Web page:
Rapidpurification technology has shown promise in the treatment of acute respiratory infections, but it has been difficult to translate into effective treatments for lung cancer, a new study has found.
Researchers at the University of Nottingham in the UK and University College London in the United Kingdom studied lung cancer patients from the UK’s Covid-19 outbreak and found that rapid purification of water can reduce the risk of infection by as much as 90 percent.
The research was published in the Journal of the American College of Chest Physicians.
“This is a very promising treatment,” lead author Dr. Mark McNeill, who was an investigator in the study, told The Associated Press.
“If you’re a patient and you’re sick with lung disease, the risk is going to be huge.
So it’s important to get the benefit of the treatment in the shortest possible time.
We’ve found that there are a number of advantages to rapid purifying water.”
McNeill and colleagues found that the average lung cancer patient is three to four times more likely to get lung cancer when they drink water containing as much arsenic as a regular person.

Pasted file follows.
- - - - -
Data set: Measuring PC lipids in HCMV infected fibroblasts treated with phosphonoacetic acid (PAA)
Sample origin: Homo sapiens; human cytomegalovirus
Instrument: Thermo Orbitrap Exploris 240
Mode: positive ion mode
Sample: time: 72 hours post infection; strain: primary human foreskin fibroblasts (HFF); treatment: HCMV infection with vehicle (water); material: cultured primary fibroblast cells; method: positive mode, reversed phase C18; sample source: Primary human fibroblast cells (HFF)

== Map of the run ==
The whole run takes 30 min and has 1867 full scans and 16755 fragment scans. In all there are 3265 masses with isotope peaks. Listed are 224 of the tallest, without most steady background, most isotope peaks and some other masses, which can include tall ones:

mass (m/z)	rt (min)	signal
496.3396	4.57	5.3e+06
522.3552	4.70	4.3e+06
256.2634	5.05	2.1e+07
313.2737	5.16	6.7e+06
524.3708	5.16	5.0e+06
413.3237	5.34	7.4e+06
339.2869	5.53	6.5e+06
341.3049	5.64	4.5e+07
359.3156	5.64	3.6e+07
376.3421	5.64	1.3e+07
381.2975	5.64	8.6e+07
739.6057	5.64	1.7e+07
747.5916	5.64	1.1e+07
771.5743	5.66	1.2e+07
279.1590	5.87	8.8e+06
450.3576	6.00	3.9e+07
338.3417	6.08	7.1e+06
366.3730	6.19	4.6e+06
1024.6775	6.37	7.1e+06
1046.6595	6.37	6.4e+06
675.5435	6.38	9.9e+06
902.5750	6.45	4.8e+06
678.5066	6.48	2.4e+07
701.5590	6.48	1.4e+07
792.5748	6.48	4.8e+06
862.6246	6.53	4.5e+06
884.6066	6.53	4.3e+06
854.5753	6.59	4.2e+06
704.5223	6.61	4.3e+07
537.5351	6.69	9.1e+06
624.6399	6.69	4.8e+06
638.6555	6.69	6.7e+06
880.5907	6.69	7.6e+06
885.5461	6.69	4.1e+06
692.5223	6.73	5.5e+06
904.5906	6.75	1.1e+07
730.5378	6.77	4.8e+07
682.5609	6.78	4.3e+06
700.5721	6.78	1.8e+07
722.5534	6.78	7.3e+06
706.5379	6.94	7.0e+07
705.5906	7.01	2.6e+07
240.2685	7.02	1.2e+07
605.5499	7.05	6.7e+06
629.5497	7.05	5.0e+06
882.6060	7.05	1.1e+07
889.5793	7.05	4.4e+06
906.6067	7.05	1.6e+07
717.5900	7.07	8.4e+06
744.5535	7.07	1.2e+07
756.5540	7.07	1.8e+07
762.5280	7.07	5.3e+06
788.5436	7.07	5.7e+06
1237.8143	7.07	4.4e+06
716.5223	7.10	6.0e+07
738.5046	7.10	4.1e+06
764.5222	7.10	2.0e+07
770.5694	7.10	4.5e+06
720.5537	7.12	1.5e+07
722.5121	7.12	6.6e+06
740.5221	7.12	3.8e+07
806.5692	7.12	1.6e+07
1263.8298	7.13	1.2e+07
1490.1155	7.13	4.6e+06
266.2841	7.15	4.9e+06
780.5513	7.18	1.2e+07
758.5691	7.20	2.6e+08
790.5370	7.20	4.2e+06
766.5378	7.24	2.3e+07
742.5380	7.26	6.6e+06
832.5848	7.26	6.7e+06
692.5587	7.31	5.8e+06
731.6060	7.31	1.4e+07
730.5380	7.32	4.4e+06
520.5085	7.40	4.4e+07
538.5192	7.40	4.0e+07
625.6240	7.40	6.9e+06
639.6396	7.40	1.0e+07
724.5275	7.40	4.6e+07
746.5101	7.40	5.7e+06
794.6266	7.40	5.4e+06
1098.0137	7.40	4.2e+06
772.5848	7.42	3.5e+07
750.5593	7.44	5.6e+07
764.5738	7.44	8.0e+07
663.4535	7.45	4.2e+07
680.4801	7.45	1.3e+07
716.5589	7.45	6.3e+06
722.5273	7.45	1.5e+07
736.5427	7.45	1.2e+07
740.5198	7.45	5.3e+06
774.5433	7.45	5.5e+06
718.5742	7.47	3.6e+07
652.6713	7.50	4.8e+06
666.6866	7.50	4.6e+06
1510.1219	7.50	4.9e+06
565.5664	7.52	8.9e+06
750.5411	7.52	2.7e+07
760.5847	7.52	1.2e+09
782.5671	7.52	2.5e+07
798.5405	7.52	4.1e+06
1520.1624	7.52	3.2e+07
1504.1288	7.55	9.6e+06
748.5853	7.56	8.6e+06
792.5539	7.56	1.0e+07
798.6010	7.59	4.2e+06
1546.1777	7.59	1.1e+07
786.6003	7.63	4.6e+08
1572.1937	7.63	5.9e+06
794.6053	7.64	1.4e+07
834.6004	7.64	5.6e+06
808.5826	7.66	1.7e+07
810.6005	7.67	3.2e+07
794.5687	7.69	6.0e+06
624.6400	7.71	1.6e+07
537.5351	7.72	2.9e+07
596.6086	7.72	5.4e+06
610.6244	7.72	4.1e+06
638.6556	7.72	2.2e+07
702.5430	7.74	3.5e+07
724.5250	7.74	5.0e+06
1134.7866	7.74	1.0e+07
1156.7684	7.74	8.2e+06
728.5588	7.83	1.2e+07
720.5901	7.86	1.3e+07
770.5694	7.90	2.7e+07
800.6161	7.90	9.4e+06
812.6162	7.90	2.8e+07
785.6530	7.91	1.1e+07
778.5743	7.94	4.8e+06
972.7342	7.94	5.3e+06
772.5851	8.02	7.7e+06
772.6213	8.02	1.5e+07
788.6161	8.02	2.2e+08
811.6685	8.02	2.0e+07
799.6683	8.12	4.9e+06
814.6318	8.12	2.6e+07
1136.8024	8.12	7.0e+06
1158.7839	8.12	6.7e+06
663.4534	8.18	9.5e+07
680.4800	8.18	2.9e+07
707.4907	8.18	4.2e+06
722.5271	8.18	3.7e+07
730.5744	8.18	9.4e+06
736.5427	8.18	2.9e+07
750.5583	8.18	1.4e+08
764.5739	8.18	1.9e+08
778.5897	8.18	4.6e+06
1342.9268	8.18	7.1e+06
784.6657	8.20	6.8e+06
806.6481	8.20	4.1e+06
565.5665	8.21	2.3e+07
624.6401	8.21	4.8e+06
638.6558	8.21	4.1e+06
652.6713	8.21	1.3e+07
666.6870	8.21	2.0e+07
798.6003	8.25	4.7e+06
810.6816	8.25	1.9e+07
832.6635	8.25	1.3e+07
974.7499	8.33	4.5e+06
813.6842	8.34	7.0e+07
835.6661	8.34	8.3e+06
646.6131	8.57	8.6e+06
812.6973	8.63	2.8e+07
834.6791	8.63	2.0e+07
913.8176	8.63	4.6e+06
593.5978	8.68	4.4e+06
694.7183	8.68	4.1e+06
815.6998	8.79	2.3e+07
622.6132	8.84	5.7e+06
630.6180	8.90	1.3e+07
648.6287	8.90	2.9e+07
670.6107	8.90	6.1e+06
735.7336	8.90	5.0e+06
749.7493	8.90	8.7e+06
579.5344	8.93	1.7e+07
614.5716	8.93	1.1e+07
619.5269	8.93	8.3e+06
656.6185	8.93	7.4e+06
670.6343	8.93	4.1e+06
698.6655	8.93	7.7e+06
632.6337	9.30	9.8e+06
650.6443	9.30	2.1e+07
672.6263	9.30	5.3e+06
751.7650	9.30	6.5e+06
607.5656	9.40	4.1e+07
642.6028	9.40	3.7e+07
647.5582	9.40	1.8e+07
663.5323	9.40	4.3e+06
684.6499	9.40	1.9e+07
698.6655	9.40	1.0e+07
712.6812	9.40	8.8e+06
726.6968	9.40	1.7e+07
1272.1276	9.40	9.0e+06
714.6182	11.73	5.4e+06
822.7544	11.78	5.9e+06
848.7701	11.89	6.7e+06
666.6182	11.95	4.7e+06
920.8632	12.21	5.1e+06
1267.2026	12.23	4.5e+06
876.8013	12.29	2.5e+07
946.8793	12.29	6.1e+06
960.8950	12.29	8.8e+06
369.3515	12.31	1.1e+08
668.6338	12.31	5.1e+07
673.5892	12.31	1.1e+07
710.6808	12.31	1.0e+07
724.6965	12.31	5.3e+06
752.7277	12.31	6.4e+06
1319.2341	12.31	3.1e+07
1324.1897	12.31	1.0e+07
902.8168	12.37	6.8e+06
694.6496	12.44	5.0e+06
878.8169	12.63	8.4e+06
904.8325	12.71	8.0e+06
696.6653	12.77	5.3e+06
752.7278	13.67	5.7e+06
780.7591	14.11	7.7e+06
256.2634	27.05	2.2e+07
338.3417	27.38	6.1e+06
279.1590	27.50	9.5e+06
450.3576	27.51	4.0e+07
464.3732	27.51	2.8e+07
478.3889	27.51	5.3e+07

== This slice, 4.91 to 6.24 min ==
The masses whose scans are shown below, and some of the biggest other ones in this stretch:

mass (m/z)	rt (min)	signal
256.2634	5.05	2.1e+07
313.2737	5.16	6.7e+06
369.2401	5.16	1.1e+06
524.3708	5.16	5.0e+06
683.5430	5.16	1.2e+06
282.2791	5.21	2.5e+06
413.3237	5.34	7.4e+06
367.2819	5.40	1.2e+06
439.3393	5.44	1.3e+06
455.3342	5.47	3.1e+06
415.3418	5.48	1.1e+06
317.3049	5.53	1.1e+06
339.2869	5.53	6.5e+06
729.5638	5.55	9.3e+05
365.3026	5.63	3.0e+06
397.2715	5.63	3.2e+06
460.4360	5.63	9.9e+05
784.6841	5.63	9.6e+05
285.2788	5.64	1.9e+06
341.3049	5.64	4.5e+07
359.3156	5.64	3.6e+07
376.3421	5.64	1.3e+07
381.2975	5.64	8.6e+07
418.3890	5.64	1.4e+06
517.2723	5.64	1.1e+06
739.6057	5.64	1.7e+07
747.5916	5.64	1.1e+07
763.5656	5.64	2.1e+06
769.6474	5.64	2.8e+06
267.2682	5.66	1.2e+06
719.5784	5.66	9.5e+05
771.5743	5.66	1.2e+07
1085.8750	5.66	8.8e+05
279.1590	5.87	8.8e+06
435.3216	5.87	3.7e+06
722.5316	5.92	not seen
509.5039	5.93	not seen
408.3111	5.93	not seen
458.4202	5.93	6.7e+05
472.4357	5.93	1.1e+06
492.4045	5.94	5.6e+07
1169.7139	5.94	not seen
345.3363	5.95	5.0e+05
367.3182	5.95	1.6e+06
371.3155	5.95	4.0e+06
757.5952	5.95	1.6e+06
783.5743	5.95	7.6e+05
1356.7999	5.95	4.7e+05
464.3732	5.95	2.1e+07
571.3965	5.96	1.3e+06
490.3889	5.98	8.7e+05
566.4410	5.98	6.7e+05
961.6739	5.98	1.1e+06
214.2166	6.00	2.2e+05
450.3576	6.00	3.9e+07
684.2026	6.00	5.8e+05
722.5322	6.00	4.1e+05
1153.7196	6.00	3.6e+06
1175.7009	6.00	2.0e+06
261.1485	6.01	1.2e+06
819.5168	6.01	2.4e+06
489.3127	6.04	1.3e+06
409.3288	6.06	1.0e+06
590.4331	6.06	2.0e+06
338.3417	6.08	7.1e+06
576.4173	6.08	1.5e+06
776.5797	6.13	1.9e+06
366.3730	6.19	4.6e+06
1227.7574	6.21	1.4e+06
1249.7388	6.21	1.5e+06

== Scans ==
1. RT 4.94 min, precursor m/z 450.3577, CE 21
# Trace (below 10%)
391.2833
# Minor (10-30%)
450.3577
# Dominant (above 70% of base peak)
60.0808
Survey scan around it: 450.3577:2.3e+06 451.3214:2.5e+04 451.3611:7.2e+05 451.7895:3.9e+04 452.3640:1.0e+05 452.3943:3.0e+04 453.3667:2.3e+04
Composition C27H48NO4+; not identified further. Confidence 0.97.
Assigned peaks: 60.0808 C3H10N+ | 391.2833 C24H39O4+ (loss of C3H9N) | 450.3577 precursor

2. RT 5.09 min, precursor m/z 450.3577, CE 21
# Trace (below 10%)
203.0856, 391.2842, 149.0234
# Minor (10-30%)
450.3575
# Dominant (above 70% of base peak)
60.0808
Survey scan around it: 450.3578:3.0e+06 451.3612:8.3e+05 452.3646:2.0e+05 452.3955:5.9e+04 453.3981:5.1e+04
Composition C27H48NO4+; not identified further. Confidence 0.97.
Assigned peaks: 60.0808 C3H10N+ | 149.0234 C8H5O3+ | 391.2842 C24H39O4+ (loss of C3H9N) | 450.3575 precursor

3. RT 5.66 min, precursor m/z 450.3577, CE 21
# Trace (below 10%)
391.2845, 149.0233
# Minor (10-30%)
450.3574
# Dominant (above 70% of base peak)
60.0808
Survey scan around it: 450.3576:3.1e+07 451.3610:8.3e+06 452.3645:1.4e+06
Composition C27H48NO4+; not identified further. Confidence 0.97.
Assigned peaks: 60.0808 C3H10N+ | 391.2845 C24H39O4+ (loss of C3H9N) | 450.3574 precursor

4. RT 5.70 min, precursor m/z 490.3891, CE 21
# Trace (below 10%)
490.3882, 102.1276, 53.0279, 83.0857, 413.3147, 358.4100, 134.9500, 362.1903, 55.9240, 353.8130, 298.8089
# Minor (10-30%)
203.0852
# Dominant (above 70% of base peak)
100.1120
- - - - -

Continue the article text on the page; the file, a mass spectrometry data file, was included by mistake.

The researchers then compared patients’ health with patients who drank regular, non-artificial water.
The arsenic levels were measured using the method of GC-MS, which is a method that uses a large array of analytical techniques to detect small quantities of arsenic.
A common method used in the detection of arsenic in water is to measure its concentration with a GC-mass spectrometer.
Researchers found that arsenic levels in the water were reduced by more than 90 percent when compared to a non-irradiated sample.
McNeill says the study could have an impact on the treatment and management of patients with lung cancers.
“People with lung diseases that are high on the radiographic score are very likely to have cancer that is highly concentrated in the lungs,” McNeill said.
“So we’re looking at a way to manage those patients to make sure they get the treatment that they need and have the best outcome.”